Richard North, 13/06/2019  
 


Three weeks is a long time in politics but it's even longer when one is having to deal with a real life "Boris" on one's own territory.

But, where ultrasonic deterrents and other measures have failed, it's come down to brute force. Forget Mexico, the great fence of Bradford is now in place and, with luck, Boris is history. Would that the other one was so easy – I'll keep you posted.

As for the other one, he's been doing its stuff in London with the formal launch of his leadership campaign, where there's been no fence to keep him out. I'd volunteer, except that I'm too busy with my own version of Boris.

At such times though, it is hard to find solace from what is an emerging crisis – even if it isn't being treated universally as such. Bluntly, though, the prospect of Alexander Boris de Pfeffel Johnson becoming prime minister of this nation is a crisis in anyone's language.

Taking what entertainment there is to be had from the situation, one thing of note to emerge is the predictable but nonetheless extreme divergence in the media coverage. Two glorious examples serve this cause, one from the Telegraph and the other from the Guardian.

In the blue corner is Allison Pearson, under the headline, "Tories would be mad not to choose Boris for leader – no one else comes close". And, in the red, is John Crace with, "Boris Johnson is every bit as dull and evasive as his minders hoped".

In reading Allison Pearson one must take a certain amount of care. This is a woman in love. She doesn't write – she gushes, right down to her dismissal of the "multiple charges against Boris - dreadful reputation, cavalier with detail".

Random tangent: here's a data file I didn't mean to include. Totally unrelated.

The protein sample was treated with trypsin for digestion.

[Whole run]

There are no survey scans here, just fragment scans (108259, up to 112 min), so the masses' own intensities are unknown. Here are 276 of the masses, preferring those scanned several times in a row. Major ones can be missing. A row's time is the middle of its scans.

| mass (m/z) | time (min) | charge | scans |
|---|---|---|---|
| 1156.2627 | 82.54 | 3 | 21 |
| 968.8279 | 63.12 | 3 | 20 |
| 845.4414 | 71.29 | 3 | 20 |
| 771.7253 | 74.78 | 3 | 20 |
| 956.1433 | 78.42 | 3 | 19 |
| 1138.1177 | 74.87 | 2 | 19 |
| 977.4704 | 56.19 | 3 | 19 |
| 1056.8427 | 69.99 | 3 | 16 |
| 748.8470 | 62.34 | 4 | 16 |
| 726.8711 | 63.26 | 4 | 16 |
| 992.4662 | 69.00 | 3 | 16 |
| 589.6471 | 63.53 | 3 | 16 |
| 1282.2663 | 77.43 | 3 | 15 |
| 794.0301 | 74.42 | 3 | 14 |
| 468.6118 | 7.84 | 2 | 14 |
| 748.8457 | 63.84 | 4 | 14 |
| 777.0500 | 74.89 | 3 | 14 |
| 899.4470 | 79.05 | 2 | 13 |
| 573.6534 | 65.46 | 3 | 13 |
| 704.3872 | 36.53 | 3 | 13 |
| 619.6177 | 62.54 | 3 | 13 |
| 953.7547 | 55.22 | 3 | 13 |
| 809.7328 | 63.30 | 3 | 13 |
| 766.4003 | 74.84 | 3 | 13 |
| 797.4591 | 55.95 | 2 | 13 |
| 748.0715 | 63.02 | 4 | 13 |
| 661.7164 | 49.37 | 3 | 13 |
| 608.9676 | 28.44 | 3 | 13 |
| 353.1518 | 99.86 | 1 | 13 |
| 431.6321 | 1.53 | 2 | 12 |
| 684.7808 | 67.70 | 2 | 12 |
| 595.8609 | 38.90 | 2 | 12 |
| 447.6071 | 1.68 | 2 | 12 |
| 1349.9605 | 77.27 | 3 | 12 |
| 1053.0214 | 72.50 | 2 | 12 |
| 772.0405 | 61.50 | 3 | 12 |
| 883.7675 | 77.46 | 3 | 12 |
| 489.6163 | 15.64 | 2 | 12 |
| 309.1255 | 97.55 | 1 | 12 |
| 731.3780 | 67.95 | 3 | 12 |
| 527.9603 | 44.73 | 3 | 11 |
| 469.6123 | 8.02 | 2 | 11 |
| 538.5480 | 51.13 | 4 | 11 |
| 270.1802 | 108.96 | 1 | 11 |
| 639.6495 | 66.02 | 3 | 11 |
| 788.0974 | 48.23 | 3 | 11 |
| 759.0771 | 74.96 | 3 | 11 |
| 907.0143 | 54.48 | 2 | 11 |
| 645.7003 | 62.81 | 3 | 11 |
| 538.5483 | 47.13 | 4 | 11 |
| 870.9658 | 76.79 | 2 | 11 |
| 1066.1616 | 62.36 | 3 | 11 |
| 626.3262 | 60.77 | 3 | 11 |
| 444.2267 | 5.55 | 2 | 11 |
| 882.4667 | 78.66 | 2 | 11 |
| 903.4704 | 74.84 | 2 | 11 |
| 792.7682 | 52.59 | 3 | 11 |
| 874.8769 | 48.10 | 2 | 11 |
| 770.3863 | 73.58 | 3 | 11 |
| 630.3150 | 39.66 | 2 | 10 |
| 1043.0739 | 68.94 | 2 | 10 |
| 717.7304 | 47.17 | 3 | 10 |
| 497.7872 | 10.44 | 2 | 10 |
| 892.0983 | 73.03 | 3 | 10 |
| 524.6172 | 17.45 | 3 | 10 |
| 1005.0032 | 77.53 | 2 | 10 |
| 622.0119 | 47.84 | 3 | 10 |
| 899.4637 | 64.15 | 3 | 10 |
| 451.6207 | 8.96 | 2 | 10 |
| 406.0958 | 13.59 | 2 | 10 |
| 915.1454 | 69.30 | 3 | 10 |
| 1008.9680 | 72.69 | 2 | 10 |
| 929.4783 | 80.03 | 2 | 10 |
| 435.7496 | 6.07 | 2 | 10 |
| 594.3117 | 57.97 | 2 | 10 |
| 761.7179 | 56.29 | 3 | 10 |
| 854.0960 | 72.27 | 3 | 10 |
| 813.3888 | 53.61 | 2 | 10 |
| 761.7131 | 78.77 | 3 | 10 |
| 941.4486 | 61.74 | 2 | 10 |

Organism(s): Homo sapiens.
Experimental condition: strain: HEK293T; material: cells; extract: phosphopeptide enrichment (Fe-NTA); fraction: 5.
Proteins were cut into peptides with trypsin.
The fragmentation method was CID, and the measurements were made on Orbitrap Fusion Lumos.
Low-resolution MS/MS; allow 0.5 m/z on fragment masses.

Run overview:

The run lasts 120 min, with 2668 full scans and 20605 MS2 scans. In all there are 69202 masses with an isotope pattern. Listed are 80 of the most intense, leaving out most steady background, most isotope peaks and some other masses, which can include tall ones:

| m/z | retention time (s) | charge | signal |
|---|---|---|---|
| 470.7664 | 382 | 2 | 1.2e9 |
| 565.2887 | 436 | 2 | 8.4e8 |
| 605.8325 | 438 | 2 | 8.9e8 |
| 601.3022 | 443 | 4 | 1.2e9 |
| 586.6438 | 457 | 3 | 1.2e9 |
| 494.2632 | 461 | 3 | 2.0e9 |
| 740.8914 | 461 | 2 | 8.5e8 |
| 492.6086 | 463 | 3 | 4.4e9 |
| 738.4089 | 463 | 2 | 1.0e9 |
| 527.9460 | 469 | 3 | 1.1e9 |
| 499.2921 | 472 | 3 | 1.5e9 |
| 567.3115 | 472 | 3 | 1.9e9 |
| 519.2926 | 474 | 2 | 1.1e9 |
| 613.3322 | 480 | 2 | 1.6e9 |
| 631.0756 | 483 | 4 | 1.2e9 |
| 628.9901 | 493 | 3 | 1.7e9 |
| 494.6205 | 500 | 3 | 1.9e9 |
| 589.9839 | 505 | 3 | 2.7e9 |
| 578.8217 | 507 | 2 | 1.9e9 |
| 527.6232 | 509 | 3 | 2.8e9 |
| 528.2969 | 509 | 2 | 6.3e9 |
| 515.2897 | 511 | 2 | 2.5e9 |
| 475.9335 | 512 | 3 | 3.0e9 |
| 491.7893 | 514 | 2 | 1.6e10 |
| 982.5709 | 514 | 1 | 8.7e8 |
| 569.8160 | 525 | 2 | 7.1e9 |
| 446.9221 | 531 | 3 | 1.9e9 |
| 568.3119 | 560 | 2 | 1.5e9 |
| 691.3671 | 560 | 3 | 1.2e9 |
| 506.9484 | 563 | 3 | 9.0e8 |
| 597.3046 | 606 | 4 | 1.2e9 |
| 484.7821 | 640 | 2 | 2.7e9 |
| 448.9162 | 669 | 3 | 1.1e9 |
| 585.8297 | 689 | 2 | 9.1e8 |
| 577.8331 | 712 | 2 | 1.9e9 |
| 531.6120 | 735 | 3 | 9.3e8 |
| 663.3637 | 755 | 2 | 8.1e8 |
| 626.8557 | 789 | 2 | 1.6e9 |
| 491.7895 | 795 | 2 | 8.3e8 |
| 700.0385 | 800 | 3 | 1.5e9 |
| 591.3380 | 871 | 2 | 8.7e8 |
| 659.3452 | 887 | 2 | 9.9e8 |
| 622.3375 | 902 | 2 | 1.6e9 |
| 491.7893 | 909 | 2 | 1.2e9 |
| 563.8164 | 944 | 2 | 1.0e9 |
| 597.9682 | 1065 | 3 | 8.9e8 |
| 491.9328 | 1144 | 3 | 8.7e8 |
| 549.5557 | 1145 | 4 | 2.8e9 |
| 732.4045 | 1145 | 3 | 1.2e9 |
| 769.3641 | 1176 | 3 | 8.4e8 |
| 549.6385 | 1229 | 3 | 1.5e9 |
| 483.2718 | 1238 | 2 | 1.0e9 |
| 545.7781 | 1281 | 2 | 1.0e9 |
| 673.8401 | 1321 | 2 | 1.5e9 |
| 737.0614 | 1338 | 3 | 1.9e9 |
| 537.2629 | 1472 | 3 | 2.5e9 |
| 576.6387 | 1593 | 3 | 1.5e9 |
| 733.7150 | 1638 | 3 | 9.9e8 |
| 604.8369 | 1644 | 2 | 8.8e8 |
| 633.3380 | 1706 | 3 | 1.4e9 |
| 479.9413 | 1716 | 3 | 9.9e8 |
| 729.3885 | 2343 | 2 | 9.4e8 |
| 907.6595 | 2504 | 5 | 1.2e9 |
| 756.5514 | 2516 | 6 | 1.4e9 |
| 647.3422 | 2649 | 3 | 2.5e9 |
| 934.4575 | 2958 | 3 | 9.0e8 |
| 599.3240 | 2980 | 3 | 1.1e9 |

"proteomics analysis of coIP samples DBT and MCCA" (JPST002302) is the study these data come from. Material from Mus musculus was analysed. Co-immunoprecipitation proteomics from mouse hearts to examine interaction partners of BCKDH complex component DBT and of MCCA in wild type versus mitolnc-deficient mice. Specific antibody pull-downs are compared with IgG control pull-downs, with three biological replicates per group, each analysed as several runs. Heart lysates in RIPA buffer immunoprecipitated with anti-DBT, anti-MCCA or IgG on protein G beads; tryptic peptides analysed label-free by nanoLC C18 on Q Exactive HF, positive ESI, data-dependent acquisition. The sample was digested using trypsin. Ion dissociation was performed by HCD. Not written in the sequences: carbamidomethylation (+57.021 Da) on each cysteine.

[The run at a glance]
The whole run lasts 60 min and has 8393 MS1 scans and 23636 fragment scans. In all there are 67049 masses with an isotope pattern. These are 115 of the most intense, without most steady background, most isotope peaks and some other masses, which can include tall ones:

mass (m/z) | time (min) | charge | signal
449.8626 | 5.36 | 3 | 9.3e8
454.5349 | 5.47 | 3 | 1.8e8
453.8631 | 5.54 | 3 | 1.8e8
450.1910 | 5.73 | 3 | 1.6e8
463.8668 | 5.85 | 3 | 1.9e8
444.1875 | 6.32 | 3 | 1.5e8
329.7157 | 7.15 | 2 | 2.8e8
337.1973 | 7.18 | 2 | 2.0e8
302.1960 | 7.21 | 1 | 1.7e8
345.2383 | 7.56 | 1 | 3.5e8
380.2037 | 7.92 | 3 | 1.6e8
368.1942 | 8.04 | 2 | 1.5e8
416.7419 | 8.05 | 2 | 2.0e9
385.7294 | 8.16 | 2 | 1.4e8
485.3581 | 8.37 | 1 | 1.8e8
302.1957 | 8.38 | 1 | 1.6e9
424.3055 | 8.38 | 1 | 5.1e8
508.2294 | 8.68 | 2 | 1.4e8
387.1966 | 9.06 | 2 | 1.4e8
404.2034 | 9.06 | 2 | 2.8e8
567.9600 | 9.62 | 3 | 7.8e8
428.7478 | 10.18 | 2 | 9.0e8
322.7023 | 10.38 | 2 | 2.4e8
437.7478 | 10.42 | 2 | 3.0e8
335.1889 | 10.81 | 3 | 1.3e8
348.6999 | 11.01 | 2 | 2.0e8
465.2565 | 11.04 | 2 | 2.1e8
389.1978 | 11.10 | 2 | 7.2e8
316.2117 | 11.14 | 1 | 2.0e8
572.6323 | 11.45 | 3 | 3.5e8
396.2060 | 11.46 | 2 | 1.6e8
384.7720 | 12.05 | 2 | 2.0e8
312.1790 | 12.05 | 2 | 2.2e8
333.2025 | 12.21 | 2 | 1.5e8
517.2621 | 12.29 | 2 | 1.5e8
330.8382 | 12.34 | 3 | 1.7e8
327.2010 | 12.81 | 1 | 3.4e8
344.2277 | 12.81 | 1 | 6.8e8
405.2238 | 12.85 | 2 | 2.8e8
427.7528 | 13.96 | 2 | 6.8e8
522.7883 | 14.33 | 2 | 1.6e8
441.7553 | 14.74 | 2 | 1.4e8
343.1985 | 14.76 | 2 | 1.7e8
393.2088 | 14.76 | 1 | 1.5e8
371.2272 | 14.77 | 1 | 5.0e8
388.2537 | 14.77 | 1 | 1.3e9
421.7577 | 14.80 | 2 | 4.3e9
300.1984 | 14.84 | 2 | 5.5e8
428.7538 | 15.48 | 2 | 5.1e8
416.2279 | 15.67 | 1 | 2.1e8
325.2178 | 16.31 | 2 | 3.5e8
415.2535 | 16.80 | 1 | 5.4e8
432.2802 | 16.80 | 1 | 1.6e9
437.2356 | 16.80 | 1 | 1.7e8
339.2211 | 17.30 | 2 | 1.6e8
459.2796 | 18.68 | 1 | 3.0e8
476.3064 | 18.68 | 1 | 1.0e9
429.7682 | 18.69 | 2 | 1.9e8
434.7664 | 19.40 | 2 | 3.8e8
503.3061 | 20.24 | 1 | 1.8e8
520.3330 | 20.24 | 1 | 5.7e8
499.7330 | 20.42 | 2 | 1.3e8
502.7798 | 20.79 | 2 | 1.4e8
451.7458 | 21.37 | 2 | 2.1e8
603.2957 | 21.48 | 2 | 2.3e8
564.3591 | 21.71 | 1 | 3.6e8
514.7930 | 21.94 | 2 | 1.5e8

That was all we got from BBC Political Editor Laura Kuenssberg during the questions at the end. Kuenssberg was, apparently "speaking with clear distaste on behalf of the Chattering Classes", but not all was lost, by any means.

"Just in time, the playful Boris millions know and love emerged from solemn statesmen mode to gently rib the sanctimonious Ms Kuenssberg. Out of 'that great minestrone of observations', he told her encouragingly, he had picked up 'one crouton, that I have been inconsistent'". And according to Pearson:
It was funny, yet, at the same time, it could not have been more serious. Boris was signalling that he won't modify either his language, or his behaviour, to please a politically correct, censorious liberal minority. He will express, in language most people understand, the ideas they hold dear. The metropolitan elite will damn him as a "populist", which is another word for a persuader and a winner. We like winners.
You could actually wonder, though, whether John Crace was in the same room, commenting about the same person, as his version of events is so different. He writes of a "crumpled, ashen Johnson" speaking in what "wasn't so much a leadership launch as a jobs fair for the not very talented". Far from being the "persuader" and the "winner", we got a completely different picture.

Crace has it that Johnson was acting on clear instructions from his minders: "Keep it dull, keep it vague and get the hell out of the room as fast as possible". They hadn't, he wrote, gone to the trouble of keeping their man away from the media for weeks on end, only for him to blow it on his first outing.

The last thing they wanted, says Crace, was for Boris Johnson to be the real Boris Johnson. "His serial dishonesty, his total untrustworthiness and sheer incompetence were best kept under wraps, at least until after he became the prime minister. What was required for his campaign launch was a hollowed-out Boris. Someone who could near enough pass himself off as credible". And thus did the "jobs fair" proceed: